The Airborne Recue and Evacuation Unit 669 is on constant alert and must be ready for deployment and rescue, anytime and anyplace: Steep slopes, rocky mountains, and the sea. This week, soldiers from the unit practiced complex rescues at sea
Combat soldiers of the Airborne Recue and Evacuation Unit 669 descend one after another from Owl Helicopters, while wearing special suits. They enter the water and swim quickly to the point where, just a few minutes ago, aerial teams abandoned their airplane. Within minutes, the rescue teams start to board the helicopter again, together with the aerial teams of survivors.
This scenario is just part of the exercise Unit 669 passed last week. “The goal of the training is to maintain our competence in sea rescue”, said First Lieutenant D’, commander of a combat team in the unit. “For example, there could be a pilot who ejected into the water, and may even be injured as a result of the ejection, and we would have to rescue him quickly”.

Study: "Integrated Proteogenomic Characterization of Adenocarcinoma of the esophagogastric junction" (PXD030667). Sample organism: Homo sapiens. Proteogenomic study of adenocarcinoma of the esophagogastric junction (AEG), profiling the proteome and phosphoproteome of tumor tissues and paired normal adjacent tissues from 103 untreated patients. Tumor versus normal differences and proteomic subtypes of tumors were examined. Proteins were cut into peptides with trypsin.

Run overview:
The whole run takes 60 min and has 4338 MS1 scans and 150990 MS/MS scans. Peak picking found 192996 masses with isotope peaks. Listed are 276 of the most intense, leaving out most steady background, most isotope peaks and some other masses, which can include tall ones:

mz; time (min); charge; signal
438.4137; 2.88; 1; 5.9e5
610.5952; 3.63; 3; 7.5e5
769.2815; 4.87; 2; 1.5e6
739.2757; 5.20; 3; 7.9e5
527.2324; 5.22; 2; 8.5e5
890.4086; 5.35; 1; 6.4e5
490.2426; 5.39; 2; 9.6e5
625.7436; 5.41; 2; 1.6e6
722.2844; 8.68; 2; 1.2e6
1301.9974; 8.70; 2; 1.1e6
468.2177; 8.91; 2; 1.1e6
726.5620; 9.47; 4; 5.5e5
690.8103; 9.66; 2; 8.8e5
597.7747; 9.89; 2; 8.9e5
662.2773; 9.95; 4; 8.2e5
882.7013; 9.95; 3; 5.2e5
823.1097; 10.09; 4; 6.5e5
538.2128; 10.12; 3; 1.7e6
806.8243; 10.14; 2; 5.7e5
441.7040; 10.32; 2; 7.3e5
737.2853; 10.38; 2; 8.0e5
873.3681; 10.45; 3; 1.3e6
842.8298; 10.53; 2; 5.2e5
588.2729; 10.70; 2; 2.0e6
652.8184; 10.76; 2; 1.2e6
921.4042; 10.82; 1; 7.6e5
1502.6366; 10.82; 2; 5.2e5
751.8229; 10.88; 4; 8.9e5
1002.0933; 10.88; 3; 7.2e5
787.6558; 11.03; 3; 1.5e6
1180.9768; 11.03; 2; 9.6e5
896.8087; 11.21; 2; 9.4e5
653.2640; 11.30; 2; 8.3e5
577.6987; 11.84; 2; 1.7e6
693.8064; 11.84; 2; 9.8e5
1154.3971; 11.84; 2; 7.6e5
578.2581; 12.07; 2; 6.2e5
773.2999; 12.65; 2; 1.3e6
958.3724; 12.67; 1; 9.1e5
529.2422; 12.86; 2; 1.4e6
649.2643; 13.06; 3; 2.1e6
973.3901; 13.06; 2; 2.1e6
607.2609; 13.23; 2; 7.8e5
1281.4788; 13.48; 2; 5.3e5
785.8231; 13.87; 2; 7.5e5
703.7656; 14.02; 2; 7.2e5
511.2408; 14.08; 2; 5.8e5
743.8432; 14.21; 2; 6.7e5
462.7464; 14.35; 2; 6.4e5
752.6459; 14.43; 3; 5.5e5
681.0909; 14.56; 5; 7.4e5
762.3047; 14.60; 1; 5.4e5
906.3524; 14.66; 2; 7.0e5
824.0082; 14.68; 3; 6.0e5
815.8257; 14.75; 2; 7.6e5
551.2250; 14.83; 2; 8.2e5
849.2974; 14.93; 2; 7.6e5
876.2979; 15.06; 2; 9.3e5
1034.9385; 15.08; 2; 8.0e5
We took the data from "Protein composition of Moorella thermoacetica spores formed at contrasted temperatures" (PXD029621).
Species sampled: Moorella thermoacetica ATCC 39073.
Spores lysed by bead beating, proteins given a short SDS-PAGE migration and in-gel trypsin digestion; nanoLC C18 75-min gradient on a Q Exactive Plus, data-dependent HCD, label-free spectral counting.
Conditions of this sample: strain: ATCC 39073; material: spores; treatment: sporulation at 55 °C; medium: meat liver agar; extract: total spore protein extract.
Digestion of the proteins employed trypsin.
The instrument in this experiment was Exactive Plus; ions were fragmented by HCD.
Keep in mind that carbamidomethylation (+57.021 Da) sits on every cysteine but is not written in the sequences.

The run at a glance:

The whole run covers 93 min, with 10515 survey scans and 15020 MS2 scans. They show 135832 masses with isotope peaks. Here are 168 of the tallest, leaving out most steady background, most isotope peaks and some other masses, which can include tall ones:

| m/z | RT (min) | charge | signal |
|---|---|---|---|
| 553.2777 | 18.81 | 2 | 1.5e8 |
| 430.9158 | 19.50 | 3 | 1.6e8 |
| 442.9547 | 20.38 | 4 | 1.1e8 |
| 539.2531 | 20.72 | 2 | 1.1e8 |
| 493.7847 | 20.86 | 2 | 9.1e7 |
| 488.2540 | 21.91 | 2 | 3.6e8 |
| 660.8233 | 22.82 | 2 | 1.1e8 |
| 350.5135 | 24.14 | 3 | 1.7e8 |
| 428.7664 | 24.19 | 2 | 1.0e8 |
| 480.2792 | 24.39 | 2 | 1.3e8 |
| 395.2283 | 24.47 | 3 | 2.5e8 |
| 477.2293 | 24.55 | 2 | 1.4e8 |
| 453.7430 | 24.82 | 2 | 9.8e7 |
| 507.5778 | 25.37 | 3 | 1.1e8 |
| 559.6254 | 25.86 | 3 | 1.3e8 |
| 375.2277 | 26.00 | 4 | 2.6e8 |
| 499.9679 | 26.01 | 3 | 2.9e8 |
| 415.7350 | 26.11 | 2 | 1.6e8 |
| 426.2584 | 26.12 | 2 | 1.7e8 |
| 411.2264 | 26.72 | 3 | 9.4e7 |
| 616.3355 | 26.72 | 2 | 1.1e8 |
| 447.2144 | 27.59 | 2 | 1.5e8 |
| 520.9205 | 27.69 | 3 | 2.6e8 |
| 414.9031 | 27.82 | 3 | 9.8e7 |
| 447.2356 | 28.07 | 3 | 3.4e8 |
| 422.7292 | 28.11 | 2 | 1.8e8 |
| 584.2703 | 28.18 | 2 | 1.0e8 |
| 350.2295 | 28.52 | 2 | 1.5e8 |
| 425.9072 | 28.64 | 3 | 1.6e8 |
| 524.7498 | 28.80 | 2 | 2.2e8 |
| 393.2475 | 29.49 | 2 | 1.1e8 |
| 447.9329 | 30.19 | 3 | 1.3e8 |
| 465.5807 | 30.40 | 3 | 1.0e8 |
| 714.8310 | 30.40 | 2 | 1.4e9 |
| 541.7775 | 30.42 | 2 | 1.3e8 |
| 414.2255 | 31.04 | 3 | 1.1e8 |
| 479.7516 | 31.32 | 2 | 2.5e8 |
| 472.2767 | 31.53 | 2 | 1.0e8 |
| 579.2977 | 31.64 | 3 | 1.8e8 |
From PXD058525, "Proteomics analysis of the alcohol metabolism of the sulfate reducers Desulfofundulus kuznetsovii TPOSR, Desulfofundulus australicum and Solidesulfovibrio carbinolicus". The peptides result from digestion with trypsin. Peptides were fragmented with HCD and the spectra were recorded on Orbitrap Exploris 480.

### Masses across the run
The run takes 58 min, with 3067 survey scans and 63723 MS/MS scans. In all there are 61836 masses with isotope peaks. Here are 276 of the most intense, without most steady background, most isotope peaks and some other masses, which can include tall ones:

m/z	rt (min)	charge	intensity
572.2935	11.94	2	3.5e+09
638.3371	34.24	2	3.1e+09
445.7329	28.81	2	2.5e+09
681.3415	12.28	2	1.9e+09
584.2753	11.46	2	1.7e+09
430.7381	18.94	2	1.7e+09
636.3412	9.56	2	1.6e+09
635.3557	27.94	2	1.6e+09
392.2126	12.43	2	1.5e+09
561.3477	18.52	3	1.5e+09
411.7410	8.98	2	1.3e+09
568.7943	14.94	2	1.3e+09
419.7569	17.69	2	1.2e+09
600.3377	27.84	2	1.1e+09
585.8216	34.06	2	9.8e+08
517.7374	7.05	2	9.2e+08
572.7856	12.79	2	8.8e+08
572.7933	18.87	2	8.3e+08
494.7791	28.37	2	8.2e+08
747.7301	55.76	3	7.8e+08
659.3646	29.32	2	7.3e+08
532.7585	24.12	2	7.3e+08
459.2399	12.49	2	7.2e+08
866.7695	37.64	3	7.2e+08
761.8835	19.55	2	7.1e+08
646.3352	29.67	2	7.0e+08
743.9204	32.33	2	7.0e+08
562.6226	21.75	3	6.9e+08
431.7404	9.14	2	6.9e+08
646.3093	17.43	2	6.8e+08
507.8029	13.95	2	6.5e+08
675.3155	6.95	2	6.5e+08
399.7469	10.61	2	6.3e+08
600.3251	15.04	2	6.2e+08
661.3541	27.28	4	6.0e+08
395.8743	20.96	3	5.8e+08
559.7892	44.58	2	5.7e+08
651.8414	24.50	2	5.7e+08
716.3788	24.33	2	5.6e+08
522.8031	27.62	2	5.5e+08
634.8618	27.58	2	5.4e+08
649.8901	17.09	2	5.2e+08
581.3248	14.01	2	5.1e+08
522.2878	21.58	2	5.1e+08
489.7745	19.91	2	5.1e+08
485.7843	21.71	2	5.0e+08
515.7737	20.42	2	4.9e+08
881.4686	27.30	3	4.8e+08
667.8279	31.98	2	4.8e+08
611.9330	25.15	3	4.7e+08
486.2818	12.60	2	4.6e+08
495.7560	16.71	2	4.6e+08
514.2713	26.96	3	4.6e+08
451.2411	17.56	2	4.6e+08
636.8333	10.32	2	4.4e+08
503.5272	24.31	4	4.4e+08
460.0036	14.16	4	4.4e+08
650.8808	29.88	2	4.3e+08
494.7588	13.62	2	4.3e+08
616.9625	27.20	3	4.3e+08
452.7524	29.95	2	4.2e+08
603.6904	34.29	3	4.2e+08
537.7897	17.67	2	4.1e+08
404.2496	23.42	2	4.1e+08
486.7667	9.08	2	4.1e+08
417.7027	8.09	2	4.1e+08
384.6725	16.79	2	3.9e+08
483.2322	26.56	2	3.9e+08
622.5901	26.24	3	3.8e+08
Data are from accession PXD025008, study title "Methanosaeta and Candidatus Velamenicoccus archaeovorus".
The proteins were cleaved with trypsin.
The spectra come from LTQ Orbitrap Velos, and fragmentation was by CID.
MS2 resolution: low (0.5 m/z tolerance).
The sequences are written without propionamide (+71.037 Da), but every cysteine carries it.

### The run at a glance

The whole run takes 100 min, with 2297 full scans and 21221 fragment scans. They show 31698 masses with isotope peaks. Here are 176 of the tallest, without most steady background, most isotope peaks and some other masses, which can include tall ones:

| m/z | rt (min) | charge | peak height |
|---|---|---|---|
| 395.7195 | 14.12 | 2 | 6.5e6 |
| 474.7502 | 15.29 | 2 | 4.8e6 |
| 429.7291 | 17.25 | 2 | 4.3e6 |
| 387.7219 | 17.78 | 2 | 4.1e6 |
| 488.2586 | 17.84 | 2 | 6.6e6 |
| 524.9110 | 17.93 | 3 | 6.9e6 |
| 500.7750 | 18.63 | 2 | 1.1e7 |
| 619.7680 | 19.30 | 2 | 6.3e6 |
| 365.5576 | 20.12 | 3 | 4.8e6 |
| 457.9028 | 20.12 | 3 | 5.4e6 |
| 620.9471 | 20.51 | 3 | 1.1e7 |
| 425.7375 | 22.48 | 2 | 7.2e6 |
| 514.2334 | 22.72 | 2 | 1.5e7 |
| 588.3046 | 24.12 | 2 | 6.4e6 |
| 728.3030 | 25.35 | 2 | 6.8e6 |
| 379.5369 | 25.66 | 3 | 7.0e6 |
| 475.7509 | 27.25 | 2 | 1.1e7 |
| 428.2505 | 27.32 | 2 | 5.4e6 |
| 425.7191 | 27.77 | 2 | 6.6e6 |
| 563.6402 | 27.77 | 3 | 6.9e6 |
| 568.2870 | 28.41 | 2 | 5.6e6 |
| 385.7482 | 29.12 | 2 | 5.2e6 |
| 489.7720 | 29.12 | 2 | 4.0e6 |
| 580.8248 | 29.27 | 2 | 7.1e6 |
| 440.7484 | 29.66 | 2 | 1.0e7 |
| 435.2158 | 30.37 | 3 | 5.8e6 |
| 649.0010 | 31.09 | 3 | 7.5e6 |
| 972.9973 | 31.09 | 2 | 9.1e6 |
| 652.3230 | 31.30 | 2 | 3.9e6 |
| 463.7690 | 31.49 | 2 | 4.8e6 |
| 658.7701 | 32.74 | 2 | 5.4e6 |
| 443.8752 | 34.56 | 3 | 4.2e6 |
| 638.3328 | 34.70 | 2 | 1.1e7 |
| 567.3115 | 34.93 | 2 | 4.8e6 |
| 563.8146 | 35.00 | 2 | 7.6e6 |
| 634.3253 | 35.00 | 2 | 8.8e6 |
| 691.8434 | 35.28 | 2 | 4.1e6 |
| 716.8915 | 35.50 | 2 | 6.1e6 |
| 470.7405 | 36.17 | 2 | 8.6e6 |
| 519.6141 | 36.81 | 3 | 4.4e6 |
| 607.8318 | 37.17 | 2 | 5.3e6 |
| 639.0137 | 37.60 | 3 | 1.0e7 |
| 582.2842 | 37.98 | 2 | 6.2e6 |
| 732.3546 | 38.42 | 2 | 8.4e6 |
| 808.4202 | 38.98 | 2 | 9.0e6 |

It is not always people from aerial teams who need to be rescued: Sometimes, the unit is called upon to rescue civilians or for other missions. In the winter of 2009, a foreign ship sank in the Mediterranean Sea, which was especially stormy, and the unit came to the rescue. To handle just such a situation, an exercise was held. During the exercise, in conjunction with the “Masar” squadrons, the soldiers learn the challenges hidden in the sea and the many ways in which this type of rescue differs from dry-land rescue. “There will always be the risk of big waves”, explains First Lieutenant D’. “When the sea is especially stormy, the wounded victims may drift in a different direction from the soldiers, and vice versa. At night, there is an additional obstacle in identifying the wounded victims. We have to collect them in one place and prepare them for evacuation by the helicopter”.